Let’s put this into context. . . the Israelites have just been freed from their bondage in Egypt, or to be honest they have just wandered in the wilderness for 40 years, and now Moses is retiring to let Joshua lead them into the promised land. . .and these are the parting reminders for living and maintaining their community in the land, one could certainly make the parallel about the kingdom of God. . . and look at what they are to do. . . its connected very much to our own thoughts this morning. . . It starts, like we talked about last week, 1. remember who they are, and who God is, now 2. Love the lord with all your heart, soul, and might. . .
So this is what we are being called to do, love the lord with all our heart, soul, and might. . . Now I want to look deeper into these because I like them so much. I love their Hebrew equivalents, because like so many things, like Bara last week, much is lost in translation. So heart, soul, and might are three Hebrew words, Labab, Nephesh, and Meod. Let’s look at each one, first Labab, which is translated often as heart, but in Hebrew it actually means your inner parts, your guts, the deepest aspect of your physical body. . . so love the Lord with all of your physical body from within. . . Next Nephesh, is translated usually as soul, but it really means your essence the very stuff of your life. . . so we have the inner most of your body in labab, and the inner most of your spiritual essence in Nephesh. . . and now we have my favorite which is Meod. . . usually translated strength or might. . . might, I actually like better because it is more wholistic than strength, but literally what it means is the very end of your energy, the very end of you, like to your last breath, everything you’ve got, as if you’ve travelled across the desert only to collapse because you can’t go another step, and God does the rest, that is meod. . . now remember it is Moses telling the Israelites this, so in someways it invites us to remember Cecil B. Demille and his 10 Commandments movie, when Moses has been drummed out of Egypt, and Seti in that great voice of Sir Cedric Harwicke is saying, Let the name of Moses be stricken from every pall and tablet, every monument and obelisk, and on and on, and then Rameses gives him the staff to rule over serpents and scorpions and he is headed out over the desert, and the other great voice comes, the voice of DeMille himself, as the narrator
Into the blistering Wilderness of Shur, the man who walked with Kings, now walks alone, torn from the pinnacle of royal power, stripped of all rank and Earthly wealth, a forsaken man, without a country, without a hope, his soul in turmoil, like the hot winds and raging sands, that lash him with the fury of a taskmaster’s whip. He is driven forward, always forward, toward a God unknown, toward a land unseen, into the molten wilderness of Sin, granite sentinels stand as towers of living death to bar his way. Each night brings the black embrace of loneliness, and in the mocking whisper of the wind he hears the echoing voices of the dark, Moses. . . Moses. . . His tortured mind, wondering if they call the memory of past triumphs, or wail foreboding of disasters yet to come, or whether the desert’s hot breath has melted his reason into madness. He cannot cool the burning kiss of thirst upon his lips, nor shade the scorching fury of the sun. All about is desolation. He can neither bless nor curse the power that moves him, for he does not know from where it comes. Learning that it can be more terrible to live than die, he is driven onward, through the burning crucible of desert, where holy men and prophets are cleansed and purged for God’s great purpose, and then at last at the end of human strength, beaten in the dust from which he came, the metal is ready for the maker’s hand. . .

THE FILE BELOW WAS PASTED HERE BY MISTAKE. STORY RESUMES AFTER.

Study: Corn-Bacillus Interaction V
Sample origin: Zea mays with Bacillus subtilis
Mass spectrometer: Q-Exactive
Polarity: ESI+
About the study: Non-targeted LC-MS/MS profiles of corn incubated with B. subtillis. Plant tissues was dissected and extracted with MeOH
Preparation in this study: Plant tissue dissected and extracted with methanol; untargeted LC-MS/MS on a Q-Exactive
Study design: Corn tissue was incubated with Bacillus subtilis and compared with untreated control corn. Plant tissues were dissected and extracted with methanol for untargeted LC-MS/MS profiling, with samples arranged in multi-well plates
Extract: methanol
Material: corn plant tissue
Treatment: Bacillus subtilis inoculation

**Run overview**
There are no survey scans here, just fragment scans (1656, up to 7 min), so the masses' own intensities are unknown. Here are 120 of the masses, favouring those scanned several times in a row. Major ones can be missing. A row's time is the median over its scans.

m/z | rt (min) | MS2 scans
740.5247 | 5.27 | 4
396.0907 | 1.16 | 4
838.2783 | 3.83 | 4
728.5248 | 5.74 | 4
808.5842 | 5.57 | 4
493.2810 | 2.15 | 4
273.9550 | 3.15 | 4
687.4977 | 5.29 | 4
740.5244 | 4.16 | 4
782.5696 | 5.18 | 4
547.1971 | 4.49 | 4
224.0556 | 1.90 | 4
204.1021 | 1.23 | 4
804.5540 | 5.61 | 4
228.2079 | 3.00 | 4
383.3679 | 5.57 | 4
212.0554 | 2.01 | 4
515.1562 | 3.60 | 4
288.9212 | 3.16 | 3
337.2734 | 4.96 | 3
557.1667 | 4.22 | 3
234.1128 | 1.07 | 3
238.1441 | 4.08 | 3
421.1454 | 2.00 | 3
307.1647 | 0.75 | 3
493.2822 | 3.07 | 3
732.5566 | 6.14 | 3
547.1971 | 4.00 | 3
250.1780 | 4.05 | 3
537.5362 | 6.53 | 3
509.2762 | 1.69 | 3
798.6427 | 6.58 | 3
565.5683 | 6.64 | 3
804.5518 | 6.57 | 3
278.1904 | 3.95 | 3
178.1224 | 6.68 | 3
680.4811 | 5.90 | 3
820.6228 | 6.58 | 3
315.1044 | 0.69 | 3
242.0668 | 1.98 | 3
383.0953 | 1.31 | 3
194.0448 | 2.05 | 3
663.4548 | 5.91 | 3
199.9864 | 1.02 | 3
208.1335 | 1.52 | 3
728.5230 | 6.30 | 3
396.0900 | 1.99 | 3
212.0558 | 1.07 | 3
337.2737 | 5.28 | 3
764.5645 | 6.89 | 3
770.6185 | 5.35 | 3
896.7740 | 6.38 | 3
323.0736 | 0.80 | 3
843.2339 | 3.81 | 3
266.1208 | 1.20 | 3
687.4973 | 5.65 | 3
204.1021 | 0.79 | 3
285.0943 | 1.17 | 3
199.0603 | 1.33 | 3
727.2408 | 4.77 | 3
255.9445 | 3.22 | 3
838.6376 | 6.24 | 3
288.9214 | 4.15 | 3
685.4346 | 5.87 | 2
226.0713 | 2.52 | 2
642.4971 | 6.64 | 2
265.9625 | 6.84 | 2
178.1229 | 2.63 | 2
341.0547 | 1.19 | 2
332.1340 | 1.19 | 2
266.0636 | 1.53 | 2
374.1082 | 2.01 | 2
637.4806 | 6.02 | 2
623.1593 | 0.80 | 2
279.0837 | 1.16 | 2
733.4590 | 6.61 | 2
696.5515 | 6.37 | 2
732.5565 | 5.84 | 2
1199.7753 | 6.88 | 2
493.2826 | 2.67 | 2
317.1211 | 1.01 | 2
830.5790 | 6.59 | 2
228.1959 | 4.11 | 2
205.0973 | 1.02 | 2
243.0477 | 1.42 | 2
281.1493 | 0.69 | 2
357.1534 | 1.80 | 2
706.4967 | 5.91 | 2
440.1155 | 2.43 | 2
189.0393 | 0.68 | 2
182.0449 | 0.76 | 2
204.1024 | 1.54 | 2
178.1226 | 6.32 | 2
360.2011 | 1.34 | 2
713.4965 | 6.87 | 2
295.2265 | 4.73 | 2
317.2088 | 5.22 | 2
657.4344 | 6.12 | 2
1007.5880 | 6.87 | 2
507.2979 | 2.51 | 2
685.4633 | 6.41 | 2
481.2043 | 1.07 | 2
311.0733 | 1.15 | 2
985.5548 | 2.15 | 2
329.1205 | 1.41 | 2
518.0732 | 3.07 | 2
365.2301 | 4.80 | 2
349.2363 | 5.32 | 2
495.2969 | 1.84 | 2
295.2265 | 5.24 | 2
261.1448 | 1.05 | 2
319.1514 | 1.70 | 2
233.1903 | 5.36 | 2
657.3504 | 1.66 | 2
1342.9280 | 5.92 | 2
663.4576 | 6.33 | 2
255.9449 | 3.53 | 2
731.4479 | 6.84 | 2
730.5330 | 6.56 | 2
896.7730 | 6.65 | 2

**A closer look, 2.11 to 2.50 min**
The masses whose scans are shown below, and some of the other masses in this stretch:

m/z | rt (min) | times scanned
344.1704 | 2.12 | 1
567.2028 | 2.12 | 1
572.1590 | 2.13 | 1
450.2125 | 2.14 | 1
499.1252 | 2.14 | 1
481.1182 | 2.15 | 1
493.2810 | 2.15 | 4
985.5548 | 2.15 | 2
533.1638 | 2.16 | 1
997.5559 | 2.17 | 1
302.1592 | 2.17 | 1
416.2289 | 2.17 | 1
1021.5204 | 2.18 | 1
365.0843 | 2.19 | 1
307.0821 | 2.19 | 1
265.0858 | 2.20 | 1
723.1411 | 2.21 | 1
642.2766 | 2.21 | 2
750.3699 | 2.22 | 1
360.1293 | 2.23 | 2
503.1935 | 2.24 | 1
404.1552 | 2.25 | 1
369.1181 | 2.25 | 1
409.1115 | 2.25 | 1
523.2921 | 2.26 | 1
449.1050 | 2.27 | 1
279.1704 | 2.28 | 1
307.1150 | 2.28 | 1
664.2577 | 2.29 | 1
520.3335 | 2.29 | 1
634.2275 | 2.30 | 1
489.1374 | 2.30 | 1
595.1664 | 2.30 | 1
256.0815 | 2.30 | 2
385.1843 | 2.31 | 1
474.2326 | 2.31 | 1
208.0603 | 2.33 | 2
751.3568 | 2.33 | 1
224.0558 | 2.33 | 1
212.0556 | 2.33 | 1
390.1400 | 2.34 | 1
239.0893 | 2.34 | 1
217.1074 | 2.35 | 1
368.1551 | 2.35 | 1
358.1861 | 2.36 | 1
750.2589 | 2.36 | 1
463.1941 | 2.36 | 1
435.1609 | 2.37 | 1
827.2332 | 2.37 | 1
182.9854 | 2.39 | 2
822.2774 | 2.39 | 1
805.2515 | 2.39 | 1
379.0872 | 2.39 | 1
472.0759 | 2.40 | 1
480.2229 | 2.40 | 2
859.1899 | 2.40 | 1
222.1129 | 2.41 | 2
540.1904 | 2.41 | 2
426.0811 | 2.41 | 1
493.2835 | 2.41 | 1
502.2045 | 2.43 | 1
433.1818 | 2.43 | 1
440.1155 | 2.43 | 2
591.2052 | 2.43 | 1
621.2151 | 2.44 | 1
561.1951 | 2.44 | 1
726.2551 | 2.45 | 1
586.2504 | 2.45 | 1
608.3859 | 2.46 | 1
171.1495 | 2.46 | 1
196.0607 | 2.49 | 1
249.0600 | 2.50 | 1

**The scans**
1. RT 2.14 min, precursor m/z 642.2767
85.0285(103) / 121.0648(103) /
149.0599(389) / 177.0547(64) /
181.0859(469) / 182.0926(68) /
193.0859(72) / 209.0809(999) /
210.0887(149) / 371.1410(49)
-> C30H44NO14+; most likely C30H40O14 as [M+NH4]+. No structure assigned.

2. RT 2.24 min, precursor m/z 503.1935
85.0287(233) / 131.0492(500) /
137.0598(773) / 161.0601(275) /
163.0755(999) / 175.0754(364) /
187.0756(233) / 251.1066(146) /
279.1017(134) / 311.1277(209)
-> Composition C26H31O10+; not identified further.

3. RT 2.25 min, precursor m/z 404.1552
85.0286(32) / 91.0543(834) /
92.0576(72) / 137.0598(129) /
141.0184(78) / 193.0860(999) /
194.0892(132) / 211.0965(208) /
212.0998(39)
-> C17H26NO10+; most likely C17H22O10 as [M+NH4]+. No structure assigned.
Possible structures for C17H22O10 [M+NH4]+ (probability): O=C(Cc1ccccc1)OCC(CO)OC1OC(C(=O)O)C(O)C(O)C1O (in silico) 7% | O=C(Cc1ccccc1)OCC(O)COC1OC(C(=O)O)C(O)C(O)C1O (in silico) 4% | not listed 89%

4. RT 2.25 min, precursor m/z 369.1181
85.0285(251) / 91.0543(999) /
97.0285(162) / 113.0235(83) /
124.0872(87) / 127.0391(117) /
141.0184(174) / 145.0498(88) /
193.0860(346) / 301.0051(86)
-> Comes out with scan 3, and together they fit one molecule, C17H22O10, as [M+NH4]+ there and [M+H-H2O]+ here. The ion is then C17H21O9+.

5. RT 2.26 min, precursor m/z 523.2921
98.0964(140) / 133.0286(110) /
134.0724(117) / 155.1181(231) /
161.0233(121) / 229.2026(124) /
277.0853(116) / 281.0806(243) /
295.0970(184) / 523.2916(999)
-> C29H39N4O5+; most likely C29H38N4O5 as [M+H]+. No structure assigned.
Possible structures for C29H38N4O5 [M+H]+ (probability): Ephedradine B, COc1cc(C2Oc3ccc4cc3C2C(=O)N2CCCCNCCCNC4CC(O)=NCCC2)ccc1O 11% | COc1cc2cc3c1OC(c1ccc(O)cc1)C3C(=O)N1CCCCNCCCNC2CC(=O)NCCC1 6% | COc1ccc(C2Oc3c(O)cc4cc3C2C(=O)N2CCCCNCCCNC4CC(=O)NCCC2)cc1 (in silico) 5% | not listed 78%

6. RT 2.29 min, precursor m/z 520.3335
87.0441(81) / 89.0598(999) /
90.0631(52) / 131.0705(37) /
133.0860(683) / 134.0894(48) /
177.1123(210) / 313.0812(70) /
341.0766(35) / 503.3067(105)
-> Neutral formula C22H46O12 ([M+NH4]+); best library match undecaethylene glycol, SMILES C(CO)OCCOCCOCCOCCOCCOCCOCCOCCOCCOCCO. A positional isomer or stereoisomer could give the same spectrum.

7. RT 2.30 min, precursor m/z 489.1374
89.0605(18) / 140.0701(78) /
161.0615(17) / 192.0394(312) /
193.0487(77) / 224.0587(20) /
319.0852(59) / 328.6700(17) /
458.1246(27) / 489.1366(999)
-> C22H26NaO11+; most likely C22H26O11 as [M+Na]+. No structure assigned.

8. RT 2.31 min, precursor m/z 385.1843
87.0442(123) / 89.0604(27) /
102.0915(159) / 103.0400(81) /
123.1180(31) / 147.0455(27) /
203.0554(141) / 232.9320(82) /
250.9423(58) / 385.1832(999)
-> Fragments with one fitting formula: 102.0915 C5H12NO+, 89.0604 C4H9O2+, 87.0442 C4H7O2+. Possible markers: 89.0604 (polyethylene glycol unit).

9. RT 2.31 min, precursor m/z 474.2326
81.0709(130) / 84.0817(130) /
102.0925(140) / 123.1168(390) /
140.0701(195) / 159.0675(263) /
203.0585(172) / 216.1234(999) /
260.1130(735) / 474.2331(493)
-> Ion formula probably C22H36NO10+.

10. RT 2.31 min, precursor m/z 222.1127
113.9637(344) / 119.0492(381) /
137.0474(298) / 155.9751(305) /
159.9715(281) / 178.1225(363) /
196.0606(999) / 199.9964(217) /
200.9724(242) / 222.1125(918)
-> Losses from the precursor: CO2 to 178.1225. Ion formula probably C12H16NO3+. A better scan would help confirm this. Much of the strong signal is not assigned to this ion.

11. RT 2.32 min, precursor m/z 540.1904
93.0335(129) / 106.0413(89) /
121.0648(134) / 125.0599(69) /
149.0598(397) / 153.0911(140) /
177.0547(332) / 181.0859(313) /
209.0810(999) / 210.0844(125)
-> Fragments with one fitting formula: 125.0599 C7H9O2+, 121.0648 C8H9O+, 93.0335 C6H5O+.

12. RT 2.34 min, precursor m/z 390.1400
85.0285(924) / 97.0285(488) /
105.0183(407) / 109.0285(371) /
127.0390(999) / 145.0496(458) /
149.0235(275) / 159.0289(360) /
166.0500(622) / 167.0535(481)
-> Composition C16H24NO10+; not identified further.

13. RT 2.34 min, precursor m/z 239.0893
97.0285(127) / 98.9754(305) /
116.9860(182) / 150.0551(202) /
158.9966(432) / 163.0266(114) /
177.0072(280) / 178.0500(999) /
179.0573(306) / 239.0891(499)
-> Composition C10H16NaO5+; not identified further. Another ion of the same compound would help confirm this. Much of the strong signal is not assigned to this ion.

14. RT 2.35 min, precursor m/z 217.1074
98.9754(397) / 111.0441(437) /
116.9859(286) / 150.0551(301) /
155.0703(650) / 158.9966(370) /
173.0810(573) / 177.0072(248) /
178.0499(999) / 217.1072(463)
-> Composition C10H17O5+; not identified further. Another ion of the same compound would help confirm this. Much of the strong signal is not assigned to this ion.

That is the very definition of Meod, that you cannot take another step, that every bit of your being has been spent. . . Loving the Lord like that. . . such is what Moses experienced, and such is what Moses is describing. Labab, Nephesh, and Meod, Heart, Soul, and Might, Your bodily depths, your spiritual depths, and the very extent of your active energy, perhaps that in itself, Loving the Lord such as that, is the first step toward seeking the kingdom of God, and His righteousness. . . It is surely enough for us to begin with. . . And it is enough that Jesus himself quotes those very words when he is asked what is the greatest commandment, though he adds to it the idea, that we will go into next week, saying, “and the second is like it, “Love thy Neighbor as thyself. Though it does hang that word Love out there doesn’t it, a loaded word for sure, and one we must seek to look at and wrap our minds around in the weeks to come.
So we know where we are headed, next week and beyond, but I wanted to end this morning’s sermon with one more illustration focused on today, for those other ideas, the ideas of the weeks to come will be challenge enough for that other day. . . so to close today’s idea, here is a musical illustration, that fits the idea. This is a song I wrote when I first entered seminary. . . it is very much about living the means and not the ends, for it is about loving God, not to be saved, but just because God is. . . salvation then is one of the many things added unto, down the line, a given not for today, but whenever God wills that time to come. This is called “God is and I Do”
I seek to love God,
Not just to be saved.
I seek to know God,
Not just to behave.
I want to find God, with a love that’s true,
Not ‘cause I must, not ‘cause I should,
But ‘cause God is and I do.
God made the Earth and Stars,
Made things near and far,
And still remembered a time and place for me,
In the greatness of the world,
The beauty all unfurled,
Perfection in everything I see.
God sent to us His Son.
Again showing us the love,
God has for us simply knows no end,
But we don’t understand.
We think it’s just a plan
To earn our love, the right to call us friend.
My heart is far from pure.
Sin in me endures,
But I wish to be a better man.
I work hard everyday
To get where I can say,
I really have done the best I can.